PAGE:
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Thanks! -- Arnie Perlstein, Portland, OR

Friday, August 21, 2015

Nabokov’s LOLITA winks at Mansfield Park’s “shocking trick for a young person to be always LOLLING UPON A SOFA.” & “easier to SWALLOW than to speak”

In Janeites and Austen L, Diane Reynolds wrote: 
“I also saw that Arnie Perlstein had blogged on the subject of Nabokov and Austen, suggesting there were actually veiled Austen allusions in some of his work:

Thanks, Diane. I’ve indeed long believed that Nabokov (in the subversive tradition previously observed by C. Bronte and M. Twain) merely pretended to damn Jane Austen’s writing with faint praise, while simultaneously covertly winking, to those with eyes to see, his subtle, sophisticated, complex homage to Jane Austen’s fiction.  I‘m glad you focused on Lolita in particular, because since last year I’ve had the strong suspicion that the relationship between Lolita and Humbert Humbert is a diabolically clever reworking of Fanny and Sir Thomas Bertram (for starters, note how Nabokov repeats that“Bert” twice in his patriarch’s pseudonym).

That idea first came to me when I read the following excerpt from “Why boys love Jane Austen”  by Jonathan McAloon 2 September 2014: 
“…Then Vlad read Mansfield Park, admitted it to be one of the best books ever written, and gave a two hour, chapter by chapter lecture on it. It is worth mentioning that he developed a love for Mansfield around the time he was writing Lolita. There is a silkiness to that book’s cruelty that I suspect was at least enhanced by Nabokov reading Austen…” 

I instantly realized McAloon was onto something even more significant than he realized---a silky cruelty is a perfect description of the acidically ironic, yet oddly jocular, narrative voice of MP, the one that Patricia Rozema’s ear was so finely tuned to. There had to be more to the parallel than just narrative tone.

Just as you brilliantly argue, Diane, that readers are seduced into accepting H.H.’s point of view, and therefore miss out on the horrific significance of clues like Lolita’s frequent crying as evidence of her resistance to his pedophilic campaign (which Humbert Humbert spins innocently), so too do we hear a lot about Fanny crying, which most Janeite readers are quick to accept as solely a function of her low status at Mansfield Park, and her unrequited longing for Edmund, instead of seeing it as a clue to a much darker barely-hidden sexual horror that she has been forced to endure.

I’ve often written about the young Fanny as the victim of relentless sexual predation at Mansfield Park….
…but now I know that Nabokov saw it as well, as I’ll now explain. I start with the two quotations in my Subject Line—they both happen to occur in the same passage in Chapter 7 of Mansfield Park!:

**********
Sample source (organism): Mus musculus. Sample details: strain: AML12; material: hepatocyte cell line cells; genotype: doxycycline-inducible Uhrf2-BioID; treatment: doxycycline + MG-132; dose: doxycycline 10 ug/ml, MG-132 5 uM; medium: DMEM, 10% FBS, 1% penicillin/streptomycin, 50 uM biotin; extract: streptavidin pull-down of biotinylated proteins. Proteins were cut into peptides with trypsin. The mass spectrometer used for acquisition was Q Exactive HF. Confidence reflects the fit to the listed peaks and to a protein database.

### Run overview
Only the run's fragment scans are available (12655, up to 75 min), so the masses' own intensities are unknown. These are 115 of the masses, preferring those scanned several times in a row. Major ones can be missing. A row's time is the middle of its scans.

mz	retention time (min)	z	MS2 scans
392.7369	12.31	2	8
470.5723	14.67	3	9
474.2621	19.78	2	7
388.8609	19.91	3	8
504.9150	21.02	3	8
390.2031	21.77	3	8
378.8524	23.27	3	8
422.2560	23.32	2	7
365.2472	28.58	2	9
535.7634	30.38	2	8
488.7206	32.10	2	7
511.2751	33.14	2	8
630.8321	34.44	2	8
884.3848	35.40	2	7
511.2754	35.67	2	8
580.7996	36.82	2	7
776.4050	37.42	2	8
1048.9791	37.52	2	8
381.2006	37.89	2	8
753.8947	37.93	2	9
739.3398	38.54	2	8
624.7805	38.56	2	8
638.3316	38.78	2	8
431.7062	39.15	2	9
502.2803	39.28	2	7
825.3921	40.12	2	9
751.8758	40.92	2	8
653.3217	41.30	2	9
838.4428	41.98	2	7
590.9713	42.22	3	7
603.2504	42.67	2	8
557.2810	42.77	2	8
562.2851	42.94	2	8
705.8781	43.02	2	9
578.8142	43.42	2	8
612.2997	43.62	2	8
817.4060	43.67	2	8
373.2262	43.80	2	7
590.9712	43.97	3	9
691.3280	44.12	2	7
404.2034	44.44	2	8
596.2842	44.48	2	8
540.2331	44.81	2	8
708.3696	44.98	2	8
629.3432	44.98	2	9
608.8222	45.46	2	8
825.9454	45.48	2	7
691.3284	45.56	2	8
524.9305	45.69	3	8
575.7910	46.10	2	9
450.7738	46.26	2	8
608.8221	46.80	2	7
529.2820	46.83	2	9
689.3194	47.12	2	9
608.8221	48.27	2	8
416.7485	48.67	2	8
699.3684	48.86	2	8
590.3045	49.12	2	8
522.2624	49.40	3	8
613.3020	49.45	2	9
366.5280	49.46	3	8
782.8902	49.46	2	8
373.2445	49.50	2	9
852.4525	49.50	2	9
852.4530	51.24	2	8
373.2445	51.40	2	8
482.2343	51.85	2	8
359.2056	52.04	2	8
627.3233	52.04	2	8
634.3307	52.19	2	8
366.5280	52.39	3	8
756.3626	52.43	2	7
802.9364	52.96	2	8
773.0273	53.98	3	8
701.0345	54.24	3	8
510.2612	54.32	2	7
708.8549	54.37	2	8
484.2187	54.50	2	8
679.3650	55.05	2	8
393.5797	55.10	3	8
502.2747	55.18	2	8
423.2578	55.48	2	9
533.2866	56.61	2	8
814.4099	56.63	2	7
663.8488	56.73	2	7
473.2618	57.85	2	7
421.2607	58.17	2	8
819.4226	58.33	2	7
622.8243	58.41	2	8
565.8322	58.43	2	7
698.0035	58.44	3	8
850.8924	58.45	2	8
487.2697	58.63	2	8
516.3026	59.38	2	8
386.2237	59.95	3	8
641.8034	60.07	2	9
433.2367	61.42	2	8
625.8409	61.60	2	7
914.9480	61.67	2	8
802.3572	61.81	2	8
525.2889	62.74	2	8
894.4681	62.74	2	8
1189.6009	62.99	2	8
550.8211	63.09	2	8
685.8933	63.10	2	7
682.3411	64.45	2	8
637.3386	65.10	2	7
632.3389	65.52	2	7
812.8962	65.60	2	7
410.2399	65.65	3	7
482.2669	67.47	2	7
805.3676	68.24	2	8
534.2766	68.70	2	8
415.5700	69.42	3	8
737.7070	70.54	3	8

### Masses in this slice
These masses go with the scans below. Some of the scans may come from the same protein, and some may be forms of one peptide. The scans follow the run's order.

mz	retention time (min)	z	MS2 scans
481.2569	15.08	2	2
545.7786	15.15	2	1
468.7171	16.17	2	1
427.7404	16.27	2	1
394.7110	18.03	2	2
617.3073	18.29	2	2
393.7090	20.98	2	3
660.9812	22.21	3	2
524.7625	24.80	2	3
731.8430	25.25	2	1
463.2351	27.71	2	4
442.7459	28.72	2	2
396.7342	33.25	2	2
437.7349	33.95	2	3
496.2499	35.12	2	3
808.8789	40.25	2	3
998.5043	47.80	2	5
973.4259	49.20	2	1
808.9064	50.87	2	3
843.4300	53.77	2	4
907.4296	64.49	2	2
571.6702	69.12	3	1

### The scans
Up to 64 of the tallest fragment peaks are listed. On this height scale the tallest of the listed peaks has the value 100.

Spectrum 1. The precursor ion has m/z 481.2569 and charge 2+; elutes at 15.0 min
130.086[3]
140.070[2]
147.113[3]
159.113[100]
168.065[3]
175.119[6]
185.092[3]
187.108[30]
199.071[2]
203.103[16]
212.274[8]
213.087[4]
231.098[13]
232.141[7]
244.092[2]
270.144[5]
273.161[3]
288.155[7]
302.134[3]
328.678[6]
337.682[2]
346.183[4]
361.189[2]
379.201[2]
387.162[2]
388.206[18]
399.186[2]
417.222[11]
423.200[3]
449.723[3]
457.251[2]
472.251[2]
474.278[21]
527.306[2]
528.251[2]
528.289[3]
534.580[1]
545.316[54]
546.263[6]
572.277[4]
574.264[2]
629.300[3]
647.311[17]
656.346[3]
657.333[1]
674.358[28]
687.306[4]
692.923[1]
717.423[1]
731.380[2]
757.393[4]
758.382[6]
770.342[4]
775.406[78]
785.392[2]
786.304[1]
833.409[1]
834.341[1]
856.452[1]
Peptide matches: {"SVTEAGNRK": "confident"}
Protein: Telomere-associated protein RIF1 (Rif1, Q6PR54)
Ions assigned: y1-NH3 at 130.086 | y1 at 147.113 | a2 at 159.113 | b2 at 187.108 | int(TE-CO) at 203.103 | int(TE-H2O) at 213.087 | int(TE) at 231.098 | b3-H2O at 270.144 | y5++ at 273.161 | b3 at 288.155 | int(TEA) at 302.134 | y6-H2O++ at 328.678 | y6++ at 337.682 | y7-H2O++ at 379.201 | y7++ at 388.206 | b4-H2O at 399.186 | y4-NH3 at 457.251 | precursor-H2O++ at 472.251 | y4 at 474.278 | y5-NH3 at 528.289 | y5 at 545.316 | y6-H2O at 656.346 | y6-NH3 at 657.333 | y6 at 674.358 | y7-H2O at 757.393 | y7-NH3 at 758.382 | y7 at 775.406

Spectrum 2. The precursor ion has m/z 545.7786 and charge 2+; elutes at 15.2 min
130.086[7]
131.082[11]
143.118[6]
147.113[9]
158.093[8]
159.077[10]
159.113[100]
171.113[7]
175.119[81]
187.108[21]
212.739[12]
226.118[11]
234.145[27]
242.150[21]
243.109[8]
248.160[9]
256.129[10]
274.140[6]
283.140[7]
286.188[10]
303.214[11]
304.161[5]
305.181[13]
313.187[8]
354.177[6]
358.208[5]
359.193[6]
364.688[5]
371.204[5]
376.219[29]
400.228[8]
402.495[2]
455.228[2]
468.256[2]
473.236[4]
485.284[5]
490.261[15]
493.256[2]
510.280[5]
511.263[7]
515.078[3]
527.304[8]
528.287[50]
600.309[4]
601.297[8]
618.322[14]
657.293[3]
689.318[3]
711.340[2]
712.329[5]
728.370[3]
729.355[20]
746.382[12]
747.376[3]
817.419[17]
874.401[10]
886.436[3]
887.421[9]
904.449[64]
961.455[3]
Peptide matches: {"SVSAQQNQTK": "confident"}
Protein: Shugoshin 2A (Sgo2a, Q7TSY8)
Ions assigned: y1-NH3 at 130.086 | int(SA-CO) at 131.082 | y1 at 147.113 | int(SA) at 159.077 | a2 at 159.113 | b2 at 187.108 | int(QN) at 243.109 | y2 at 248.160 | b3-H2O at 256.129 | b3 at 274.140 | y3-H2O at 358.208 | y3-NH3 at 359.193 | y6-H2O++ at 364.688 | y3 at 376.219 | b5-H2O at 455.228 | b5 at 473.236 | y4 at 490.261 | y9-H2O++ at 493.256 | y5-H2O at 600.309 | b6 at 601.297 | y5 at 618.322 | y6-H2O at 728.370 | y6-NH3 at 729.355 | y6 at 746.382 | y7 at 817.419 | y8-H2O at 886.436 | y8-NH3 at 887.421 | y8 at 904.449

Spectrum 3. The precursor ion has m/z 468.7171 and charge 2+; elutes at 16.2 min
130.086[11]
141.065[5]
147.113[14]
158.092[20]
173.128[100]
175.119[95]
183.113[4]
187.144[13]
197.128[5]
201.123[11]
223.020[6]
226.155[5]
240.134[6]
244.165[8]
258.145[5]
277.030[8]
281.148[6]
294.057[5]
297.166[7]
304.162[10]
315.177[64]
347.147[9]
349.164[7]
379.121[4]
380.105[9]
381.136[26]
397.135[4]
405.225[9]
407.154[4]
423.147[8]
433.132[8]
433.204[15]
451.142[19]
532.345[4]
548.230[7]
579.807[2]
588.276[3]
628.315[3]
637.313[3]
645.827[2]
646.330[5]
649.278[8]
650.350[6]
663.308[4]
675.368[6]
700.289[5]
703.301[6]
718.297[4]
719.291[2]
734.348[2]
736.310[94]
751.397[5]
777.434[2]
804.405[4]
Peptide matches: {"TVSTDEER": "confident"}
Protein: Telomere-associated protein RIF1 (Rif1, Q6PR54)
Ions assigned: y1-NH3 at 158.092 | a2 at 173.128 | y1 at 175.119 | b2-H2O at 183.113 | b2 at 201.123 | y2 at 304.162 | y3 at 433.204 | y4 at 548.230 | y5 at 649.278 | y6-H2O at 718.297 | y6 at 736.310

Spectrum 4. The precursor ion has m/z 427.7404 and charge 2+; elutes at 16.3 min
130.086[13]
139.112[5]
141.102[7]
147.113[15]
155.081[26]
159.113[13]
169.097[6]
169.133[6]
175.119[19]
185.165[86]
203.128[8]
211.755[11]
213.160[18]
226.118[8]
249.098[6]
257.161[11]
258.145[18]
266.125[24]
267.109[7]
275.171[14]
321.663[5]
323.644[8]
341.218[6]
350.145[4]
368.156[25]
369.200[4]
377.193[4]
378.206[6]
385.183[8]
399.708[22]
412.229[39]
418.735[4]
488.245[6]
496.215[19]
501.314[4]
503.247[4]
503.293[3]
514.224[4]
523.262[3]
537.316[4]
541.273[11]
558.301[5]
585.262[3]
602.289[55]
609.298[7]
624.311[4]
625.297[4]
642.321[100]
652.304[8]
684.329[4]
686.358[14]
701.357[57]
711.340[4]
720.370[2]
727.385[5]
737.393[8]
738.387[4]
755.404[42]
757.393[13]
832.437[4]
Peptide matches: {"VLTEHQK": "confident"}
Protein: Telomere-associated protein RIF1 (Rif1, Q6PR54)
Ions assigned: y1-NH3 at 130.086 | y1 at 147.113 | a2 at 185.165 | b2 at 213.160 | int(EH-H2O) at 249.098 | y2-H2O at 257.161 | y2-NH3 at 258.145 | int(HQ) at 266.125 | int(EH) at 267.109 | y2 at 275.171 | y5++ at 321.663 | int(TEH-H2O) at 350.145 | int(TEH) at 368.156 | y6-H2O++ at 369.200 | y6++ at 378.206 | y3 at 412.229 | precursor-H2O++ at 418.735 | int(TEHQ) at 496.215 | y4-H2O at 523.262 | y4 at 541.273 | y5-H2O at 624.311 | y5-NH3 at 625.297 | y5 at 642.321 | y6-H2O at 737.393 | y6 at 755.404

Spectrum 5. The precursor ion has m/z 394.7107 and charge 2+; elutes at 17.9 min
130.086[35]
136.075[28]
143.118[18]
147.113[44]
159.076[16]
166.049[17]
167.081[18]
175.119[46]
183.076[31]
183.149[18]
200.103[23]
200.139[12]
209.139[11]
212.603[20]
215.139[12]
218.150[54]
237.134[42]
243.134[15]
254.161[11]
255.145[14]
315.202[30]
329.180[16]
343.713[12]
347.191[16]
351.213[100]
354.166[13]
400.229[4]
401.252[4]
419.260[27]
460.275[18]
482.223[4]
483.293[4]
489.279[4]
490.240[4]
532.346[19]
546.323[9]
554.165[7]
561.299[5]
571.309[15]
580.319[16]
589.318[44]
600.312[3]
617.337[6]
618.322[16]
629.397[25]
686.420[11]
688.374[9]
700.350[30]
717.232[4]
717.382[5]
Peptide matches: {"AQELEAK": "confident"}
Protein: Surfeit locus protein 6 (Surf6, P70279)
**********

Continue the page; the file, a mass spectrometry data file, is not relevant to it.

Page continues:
…Edmund, looking around, said, "But where is Fanny? Is she gone to bed?"
"No, not that I know of," replied Mrs. Norris; "she was here a moment ago."
Her own gentle voice speaking from the other end of the room, which was a very long one, told them that she was on the sofa. Mrs. Norris began scolding.
"That is a very foolish trick, Fanny, to be idling away all the evening upon a sofa. Why cannot you come and sit here, and employ yourself as we do? If you have no work of your own, I can supply you from the poor basket. There is all the new calico, that was bought last week, not touched yet. I am sure I almost broke my back by cutting it out. You should learn to think of other people; and, take my word for it, it is a shocking trick for a young person to be always LOLLING upon a sofa."

I’d sure like to know whether Nabokov’s handwritten annotations in the margins of his copy of MP include any notice of that “LOLLING upon a SOFA”, because that phrase turns out to be Ground Zero of his allusion to MP, not only via the name “LOL-ita”, but also the words “sofa” and “swallow”, as you will shortly see!

Back to that scene in MP, we then learn that Fanny has been sent out twice into the blazing heat by Mrs. Norris to pick roses, thereby developing a “headache”, which Mrs. Norris then attempts to explain away:

"If Fanny would be more regular in her exercise, she would not be knocked up so soon. She has not been out on horseback now this long while, and I am persuaded that, when she does not ride, she ought to walk. If she had been riding before, I should not have asked it of her. But I thought it would rather do her good after being stooping among the roses; for there is nothing so refreshing as a walk after a fatigue of that kind; and though the sun was strong, it was not so very hot. Between ourselves, Edmund," nodding significantly at his mother, "it was cutting the roses, and dawdling about in the flower-garden, that did the mischief."
"I am afraid it was, indeed," said the more candid Lady Bertram, who had overheard her; "I am very much afraid she caught the headache there, for the heat was enough to kill anybody. It was as much as I could bear myself. Sitting and calling to Pug, and trying to keep him from the flower-beds, was almost too much for me."
Edmund said no more to either lady; but going quietly to another table, on which the supper-tray yet remained, brought a glass of Madeira to Fanny, and obliged her to drink the greater part. She wished to be able to decline it; but the tears, which a variety of feelings created, made it easier to SWALLOW than to speak….”